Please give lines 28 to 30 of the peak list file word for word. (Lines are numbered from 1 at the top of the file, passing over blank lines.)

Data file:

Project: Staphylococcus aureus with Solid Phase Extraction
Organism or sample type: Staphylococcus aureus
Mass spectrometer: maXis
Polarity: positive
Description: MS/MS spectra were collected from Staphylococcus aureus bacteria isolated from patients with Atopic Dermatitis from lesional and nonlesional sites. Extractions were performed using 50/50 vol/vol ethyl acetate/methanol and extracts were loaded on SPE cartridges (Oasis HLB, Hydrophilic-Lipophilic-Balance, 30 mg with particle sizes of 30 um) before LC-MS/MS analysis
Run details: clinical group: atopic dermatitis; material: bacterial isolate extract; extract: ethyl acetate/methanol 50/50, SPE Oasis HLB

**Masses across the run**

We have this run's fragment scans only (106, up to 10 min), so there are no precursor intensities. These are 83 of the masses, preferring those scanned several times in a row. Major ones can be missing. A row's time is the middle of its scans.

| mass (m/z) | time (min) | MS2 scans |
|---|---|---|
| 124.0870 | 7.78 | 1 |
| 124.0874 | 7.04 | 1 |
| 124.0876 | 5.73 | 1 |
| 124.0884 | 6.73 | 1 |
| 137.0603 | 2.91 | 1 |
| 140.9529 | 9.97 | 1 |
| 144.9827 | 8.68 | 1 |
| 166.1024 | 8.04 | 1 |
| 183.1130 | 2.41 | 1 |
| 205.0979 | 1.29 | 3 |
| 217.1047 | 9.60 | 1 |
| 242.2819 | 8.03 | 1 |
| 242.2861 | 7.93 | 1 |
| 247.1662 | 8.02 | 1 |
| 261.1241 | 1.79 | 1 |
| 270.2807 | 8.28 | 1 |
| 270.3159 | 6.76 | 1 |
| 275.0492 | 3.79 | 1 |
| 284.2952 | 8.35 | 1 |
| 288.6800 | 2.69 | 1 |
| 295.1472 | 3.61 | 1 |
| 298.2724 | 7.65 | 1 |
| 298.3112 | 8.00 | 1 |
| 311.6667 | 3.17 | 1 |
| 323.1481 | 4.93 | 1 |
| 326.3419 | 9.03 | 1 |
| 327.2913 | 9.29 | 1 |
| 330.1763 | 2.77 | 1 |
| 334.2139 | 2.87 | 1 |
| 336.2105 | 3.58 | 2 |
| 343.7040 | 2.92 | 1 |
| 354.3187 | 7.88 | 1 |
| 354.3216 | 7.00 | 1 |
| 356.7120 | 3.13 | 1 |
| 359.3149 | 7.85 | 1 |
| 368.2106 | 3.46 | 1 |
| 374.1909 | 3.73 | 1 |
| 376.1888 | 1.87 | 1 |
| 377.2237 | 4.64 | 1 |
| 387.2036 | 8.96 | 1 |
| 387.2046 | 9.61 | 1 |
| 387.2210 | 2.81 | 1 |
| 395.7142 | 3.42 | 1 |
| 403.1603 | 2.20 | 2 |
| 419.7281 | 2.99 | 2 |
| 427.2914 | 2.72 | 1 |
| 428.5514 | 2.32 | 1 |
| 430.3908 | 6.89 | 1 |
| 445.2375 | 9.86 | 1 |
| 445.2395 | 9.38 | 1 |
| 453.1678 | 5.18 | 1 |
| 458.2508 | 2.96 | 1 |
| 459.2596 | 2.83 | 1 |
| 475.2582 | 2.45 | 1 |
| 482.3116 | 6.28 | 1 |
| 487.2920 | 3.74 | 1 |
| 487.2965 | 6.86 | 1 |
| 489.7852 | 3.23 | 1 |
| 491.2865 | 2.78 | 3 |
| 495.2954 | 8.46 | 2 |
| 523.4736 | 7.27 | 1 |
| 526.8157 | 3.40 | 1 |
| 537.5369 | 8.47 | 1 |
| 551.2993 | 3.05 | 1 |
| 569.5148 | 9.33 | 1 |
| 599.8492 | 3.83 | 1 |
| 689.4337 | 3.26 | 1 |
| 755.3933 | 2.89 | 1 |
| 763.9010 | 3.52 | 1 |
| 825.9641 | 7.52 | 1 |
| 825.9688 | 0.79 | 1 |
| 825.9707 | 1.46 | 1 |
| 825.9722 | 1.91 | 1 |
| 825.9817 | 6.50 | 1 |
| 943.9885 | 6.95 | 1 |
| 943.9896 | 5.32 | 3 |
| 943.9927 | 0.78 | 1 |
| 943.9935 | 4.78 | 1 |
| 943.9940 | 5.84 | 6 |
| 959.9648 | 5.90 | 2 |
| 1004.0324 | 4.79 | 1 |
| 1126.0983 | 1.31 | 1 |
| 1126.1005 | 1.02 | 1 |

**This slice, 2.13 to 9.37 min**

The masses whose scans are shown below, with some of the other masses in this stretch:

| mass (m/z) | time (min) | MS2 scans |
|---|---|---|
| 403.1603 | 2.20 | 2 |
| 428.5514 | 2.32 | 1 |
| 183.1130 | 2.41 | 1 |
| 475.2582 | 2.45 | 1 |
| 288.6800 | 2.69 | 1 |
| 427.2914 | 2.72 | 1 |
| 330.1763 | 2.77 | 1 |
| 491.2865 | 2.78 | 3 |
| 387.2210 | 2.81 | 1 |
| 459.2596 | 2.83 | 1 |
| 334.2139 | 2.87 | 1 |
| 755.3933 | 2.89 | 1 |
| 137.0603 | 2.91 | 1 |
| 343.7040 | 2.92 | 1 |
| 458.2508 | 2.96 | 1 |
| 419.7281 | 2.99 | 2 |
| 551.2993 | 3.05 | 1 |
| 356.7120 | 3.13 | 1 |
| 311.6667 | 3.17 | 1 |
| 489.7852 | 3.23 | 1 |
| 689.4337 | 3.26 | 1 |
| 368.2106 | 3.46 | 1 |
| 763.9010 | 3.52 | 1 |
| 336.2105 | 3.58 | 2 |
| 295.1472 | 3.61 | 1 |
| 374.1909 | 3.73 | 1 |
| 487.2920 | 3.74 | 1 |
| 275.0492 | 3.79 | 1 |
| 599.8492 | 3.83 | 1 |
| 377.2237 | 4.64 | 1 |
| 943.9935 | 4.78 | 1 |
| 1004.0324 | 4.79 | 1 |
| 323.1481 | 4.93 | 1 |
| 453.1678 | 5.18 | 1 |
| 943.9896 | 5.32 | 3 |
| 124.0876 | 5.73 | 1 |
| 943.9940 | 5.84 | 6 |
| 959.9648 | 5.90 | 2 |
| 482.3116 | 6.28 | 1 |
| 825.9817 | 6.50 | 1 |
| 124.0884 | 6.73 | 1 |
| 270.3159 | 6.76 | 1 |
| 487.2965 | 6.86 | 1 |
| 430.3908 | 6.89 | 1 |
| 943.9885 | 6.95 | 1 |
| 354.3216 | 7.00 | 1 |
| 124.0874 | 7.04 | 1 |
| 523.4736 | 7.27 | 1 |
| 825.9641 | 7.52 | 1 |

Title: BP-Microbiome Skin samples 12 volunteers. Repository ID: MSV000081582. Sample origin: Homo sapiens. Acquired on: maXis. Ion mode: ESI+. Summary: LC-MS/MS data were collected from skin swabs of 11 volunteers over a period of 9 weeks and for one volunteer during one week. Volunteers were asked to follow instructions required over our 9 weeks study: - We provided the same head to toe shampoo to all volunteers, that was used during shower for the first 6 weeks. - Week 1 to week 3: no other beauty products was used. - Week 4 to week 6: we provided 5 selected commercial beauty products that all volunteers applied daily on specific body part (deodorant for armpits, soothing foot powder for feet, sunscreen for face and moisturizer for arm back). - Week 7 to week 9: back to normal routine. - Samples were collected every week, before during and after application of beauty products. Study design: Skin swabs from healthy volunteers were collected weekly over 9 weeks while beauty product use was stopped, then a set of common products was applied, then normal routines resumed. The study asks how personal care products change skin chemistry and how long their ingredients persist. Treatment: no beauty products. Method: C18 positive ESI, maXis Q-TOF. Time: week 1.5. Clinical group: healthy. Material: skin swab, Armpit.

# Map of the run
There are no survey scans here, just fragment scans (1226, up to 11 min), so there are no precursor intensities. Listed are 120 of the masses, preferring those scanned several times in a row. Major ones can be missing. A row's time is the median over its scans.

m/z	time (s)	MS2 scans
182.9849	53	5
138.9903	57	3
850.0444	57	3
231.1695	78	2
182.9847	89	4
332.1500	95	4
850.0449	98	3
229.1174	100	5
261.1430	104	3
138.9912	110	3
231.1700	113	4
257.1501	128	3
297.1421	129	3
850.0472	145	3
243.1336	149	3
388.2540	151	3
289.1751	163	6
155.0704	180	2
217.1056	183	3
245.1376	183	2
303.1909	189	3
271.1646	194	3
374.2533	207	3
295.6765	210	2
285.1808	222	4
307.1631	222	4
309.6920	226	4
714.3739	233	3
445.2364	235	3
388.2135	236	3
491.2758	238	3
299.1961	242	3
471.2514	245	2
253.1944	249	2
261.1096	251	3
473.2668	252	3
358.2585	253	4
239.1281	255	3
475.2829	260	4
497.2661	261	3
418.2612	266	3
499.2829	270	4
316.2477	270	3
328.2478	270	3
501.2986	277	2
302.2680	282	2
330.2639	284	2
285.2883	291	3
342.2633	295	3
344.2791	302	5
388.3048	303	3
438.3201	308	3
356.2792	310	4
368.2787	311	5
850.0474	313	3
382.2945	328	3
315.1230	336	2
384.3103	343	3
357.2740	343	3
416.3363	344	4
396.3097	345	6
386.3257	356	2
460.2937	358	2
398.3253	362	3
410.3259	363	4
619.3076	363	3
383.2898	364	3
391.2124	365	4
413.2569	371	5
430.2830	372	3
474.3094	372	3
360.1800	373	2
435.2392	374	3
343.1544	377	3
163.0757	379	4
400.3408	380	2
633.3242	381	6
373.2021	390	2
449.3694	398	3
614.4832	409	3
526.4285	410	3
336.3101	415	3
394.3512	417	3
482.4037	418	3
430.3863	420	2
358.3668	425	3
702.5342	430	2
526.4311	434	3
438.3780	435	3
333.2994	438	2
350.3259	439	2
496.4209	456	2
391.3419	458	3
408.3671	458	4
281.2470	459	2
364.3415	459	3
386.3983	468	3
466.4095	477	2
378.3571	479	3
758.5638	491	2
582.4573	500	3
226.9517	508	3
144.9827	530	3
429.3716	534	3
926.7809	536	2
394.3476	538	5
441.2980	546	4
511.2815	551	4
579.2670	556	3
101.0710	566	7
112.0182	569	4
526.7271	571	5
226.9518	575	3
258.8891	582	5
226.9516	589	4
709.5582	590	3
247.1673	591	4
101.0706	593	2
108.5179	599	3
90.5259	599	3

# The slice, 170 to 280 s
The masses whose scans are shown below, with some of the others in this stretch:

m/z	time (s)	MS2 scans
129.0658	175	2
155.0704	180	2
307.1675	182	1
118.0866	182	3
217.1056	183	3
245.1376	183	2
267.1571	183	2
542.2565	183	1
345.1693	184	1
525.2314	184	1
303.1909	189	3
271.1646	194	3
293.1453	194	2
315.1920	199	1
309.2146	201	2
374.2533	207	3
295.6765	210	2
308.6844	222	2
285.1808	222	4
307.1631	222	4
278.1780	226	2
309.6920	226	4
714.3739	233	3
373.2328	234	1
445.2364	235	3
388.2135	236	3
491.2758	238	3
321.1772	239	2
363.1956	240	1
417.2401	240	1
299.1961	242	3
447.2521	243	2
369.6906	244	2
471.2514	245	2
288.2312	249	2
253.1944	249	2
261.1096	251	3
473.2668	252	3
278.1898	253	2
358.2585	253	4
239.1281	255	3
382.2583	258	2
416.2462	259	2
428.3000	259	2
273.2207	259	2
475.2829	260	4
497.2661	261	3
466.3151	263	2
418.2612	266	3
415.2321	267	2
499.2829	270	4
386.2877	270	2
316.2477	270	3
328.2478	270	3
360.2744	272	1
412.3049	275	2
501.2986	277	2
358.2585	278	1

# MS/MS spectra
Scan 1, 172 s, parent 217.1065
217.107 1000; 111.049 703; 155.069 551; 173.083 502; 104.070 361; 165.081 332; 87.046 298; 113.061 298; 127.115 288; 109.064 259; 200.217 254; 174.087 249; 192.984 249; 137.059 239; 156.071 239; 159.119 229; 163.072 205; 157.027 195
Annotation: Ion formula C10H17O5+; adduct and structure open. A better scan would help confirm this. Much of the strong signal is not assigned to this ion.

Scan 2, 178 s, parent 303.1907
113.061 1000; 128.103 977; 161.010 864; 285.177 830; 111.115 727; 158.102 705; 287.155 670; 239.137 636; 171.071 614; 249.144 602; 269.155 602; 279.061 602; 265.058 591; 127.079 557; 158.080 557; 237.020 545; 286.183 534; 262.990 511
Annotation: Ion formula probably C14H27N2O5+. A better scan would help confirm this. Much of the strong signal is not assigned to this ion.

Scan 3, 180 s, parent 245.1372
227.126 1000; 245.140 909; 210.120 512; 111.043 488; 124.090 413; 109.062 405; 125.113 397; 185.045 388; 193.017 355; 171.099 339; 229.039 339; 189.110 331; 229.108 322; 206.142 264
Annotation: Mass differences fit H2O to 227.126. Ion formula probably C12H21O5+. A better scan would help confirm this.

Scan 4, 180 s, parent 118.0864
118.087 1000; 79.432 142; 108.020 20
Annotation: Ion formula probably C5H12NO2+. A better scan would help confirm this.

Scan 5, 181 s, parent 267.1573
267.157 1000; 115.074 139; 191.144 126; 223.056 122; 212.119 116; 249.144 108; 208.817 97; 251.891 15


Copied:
| 275.0492 | 3.79 | 1 |
| 284.2952 | 8.35 | 1 |
| 288.6800 | 2.69 | 1 |